"Oh, about a voice, and a light, and Marga- | women to come, but she refused to have anything ret going up one night when she heard the voice, to do with it. She went, and the account she gave and her seeing such a bright lady at the glass, and was that she rushed quickly up immediately on fire on the wall, and something about an old face hearing the words. She went to the door of the very wicked, and a strange silver light-a lamp, blue room and saw nothing, and, stopping to listen, in her hand; I cannot remember it now, but I heard a sound proceeding from the white room, know it frightened me very much, indeed, mam- She stole softly to the door, and, kneeling down, ma!' looked beneath the door, which fits badly, if you
"The fools!' I said to myself, and sat down remember. She said that she saw a sudden and to my work again.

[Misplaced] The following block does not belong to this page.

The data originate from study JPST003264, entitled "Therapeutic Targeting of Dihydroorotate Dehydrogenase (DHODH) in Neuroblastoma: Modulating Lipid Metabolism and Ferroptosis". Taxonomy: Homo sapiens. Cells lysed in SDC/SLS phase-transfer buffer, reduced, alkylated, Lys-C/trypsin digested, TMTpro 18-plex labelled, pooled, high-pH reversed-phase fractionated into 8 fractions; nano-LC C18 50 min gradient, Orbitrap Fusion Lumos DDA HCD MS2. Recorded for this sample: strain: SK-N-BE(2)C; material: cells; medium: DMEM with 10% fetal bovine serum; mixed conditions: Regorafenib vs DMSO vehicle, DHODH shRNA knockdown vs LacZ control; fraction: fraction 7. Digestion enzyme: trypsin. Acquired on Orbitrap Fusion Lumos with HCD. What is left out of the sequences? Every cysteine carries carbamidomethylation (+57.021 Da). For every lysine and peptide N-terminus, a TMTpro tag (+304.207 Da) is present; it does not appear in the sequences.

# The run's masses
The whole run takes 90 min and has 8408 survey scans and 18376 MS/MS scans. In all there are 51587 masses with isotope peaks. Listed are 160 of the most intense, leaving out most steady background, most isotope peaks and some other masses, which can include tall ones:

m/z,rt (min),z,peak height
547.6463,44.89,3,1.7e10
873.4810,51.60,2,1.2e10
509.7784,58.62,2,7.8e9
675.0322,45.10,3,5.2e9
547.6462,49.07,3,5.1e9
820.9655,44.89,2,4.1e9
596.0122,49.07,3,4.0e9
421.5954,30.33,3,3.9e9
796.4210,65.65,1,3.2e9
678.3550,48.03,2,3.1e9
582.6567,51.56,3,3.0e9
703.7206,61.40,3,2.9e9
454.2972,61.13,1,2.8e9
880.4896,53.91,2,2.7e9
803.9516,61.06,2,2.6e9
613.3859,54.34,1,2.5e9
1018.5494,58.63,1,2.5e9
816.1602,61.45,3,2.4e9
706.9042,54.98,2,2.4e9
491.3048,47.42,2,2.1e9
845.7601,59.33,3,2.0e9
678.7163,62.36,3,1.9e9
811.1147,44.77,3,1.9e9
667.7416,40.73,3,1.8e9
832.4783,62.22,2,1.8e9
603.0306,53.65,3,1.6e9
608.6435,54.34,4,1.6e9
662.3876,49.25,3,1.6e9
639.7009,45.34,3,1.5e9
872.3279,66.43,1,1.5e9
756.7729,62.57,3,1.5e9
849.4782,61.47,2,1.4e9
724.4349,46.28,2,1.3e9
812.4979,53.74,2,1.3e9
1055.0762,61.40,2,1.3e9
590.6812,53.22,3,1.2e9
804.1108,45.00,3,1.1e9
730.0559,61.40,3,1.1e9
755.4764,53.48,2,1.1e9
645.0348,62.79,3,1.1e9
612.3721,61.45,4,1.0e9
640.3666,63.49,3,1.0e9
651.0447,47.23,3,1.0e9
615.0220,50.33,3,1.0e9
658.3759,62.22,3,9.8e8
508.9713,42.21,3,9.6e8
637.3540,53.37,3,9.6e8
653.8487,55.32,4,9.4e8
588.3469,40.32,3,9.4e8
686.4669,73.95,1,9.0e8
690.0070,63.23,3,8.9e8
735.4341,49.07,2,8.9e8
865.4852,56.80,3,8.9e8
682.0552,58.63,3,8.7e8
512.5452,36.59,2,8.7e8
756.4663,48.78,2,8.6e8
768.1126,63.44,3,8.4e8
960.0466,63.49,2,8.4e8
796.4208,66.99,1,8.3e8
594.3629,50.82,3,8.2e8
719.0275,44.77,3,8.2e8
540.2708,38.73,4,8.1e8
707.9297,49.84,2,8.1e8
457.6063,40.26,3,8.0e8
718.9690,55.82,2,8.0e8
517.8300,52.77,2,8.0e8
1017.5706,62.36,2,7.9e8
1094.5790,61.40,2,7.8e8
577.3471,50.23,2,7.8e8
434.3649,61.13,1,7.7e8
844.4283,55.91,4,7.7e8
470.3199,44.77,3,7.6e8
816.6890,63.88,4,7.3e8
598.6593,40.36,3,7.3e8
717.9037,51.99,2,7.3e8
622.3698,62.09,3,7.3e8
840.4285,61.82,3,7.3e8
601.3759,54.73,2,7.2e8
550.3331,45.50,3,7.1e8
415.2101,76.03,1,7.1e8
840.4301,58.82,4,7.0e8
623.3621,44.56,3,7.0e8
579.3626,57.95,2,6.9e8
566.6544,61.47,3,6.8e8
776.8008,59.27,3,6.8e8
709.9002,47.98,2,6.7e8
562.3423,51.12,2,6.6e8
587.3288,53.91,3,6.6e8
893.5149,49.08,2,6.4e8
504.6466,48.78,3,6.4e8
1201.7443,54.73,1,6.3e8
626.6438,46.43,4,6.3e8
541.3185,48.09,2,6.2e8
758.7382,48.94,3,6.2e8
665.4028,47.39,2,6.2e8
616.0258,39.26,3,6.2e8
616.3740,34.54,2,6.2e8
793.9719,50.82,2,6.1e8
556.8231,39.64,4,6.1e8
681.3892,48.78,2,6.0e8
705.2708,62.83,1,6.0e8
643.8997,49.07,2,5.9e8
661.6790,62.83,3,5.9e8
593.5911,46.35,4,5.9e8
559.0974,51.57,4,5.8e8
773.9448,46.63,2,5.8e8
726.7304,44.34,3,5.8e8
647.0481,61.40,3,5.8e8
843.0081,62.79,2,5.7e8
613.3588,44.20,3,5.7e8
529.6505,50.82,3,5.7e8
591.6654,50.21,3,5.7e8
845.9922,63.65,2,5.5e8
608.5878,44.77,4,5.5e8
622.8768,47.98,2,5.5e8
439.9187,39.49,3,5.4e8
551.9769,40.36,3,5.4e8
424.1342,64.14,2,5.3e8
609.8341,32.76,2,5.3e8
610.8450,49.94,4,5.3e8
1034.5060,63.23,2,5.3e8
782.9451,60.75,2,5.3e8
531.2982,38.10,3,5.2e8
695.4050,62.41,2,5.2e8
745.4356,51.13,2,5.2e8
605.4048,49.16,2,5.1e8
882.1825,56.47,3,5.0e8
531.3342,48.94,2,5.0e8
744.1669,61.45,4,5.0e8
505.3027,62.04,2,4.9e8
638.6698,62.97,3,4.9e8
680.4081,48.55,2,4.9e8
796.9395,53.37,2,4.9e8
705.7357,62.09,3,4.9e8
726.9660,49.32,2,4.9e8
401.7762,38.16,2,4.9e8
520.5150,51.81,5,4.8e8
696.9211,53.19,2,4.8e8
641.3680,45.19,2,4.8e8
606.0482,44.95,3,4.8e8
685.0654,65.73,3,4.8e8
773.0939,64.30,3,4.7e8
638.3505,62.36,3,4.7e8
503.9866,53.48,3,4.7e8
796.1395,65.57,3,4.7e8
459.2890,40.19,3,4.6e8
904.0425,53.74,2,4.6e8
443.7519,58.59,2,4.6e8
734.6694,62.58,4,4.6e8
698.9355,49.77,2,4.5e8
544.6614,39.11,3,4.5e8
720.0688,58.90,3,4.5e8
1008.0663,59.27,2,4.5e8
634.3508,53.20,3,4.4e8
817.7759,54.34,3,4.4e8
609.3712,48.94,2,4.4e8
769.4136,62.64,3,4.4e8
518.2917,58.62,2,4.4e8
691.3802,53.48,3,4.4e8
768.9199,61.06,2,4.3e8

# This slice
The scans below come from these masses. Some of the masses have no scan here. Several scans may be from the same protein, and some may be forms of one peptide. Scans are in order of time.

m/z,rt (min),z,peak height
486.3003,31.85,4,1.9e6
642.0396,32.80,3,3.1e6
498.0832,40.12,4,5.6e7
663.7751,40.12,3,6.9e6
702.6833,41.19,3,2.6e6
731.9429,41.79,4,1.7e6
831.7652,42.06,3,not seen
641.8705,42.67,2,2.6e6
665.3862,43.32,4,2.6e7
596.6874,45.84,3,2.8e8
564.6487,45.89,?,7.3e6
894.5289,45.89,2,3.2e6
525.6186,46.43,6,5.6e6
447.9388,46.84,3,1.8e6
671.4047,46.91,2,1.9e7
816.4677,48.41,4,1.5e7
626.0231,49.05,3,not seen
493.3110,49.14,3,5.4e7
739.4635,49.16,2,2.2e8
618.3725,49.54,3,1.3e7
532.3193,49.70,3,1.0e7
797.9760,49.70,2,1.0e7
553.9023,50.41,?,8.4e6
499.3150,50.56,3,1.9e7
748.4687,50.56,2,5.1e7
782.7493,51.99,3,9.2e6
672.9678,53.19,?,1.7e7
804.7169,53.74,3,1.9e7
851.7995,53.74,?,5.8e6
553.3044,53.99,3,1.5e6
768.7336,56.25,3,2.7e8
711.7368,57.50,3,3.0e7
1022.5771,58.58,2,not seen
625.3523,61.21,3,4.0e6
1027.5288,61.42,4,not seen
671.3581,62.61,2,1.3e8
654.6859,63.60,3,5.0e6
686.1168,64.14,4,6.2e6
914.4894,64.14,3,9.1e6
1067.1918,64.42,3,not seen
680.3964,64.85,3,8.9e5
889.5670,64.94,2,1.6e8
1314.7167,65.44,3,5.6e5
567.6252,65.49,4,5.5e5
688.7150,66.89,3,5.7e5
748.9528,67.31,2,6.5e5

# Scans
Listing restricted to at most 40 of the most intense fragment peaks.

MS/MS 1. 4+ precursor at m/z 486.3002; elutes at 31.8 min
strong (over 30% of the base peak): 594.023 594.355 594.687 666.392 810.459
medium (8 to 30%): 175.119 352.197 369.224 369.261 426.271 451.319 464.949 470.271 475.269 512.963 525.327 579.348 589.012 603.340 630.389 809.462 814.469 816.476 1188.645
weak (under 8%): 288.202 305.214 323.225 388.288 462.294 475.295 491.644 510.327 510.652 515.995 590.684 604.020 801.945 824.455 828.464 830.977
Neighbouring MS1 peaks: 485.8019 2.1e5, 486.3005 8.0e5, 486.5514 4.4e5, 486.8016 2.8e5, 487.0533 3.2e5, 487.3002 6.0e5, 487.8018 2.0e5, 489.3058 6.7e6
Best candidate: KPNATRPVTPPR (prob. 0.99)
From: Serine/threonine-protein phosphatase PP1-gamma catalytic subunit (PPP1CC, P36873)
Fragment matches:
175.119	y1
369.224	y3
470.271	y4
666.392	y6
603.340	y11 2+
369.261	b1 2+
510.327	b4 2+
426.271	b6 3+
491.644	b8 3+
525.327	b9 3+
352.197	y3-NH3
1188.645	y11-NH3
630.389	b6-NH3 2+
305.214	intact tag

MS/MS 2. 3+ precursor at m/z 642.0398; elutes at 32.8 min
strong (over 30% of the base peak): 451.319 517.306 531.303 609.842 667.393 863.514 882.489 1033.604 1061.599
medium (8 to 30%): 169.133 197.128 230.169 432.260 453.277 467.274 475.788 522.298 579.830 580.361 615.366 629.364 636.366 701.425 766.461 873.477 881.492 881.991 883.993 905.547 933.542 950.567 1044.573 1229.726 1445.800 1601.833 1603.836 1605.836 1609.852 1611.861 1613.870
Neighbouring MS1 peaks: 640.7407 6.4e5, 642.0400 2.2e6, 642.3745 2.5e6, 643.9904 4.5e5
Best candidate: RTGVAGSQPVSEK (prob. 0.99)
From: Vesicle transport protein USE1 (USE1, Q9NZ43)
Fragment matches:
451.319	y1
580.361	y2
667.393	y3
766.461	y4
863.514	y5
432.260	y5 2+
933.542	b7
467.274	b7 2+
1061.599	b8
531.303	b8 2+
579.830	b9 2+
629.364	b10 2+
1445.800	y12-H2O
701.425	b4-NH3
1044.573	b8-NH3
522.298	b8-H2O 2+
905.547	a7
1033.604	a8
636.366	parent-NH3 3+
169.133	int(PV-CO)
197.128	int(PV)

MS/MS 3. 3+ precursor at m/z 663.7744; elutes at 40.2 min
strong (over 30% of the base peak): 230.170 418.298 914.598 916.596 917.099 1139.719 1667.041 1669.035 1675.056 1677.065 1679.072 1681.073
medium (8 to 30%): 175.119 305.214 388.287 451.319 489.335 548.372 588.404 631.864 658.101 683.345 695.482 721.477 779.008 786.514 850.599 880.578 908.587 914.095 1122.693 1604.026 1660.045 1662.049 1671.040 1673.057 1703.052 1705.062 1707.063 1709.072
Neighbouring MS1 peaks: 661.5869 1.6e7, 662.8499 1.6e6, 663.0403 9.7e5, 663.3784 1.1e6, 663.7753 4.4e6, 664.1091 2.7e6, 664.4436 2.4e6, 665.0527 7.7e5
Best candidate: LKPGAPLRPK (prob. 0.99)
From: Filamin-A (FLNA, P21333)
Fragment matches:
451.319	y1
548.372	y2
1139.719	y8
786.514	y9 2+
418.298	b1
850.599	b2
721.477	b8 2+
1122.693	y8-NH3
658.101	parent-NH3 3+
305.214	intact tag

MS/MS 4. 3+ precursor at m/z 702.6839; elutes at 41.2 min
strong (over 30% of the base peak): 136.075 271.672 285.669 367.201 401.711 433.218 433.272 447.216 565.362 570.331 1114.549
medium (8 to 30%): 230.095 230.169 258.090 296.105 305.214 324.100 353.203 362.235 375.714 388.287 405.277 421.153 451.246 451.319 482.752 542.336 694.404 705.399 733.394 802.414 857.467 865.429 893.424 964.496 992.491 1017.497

"I stayed till the servants had done supper, and then I went to my own room. I did not know what to do. I thought of leaving the place, but that appeared so foolish a thing to do. To be frightened away by the tales of idle, gossiping women, was really too provoking. After thinking for some little time, I resolved on making an attempt to discover the truth of the case. I took no light, and going softly up the stair-the turretstair—I sat down on one of the steps half-way up, and wrapping a warm shawl round me, I determined to watch there for several hours. Now the act of watching in the dark is one which tests the nerves, but I had such an ardent desire to find out and put an end to the whole business, that fear was for some time silent. Soon after I sat down I heard the clock strike ten, and I knew that about that time the servants went to bed. A long black gap of time succeeded, broken at last by the first stroke of eleven. It was when the chime had ceased that I felt my solitude intensely. Still I determined to stay, and for the purpose of doing something or other I began to count the time by seconds, and so my tongue numbered two hundred and twelve; then, suddenly, above me, I heard a faint sound, as of shuffling feet, and I remember at once seizing hold of my right wrist by my left hand that I might feel my own pulse beating it was like a companion, I fancied. Do not laugh at me. So I sat for a few minutes. Then came a voice, faint, clear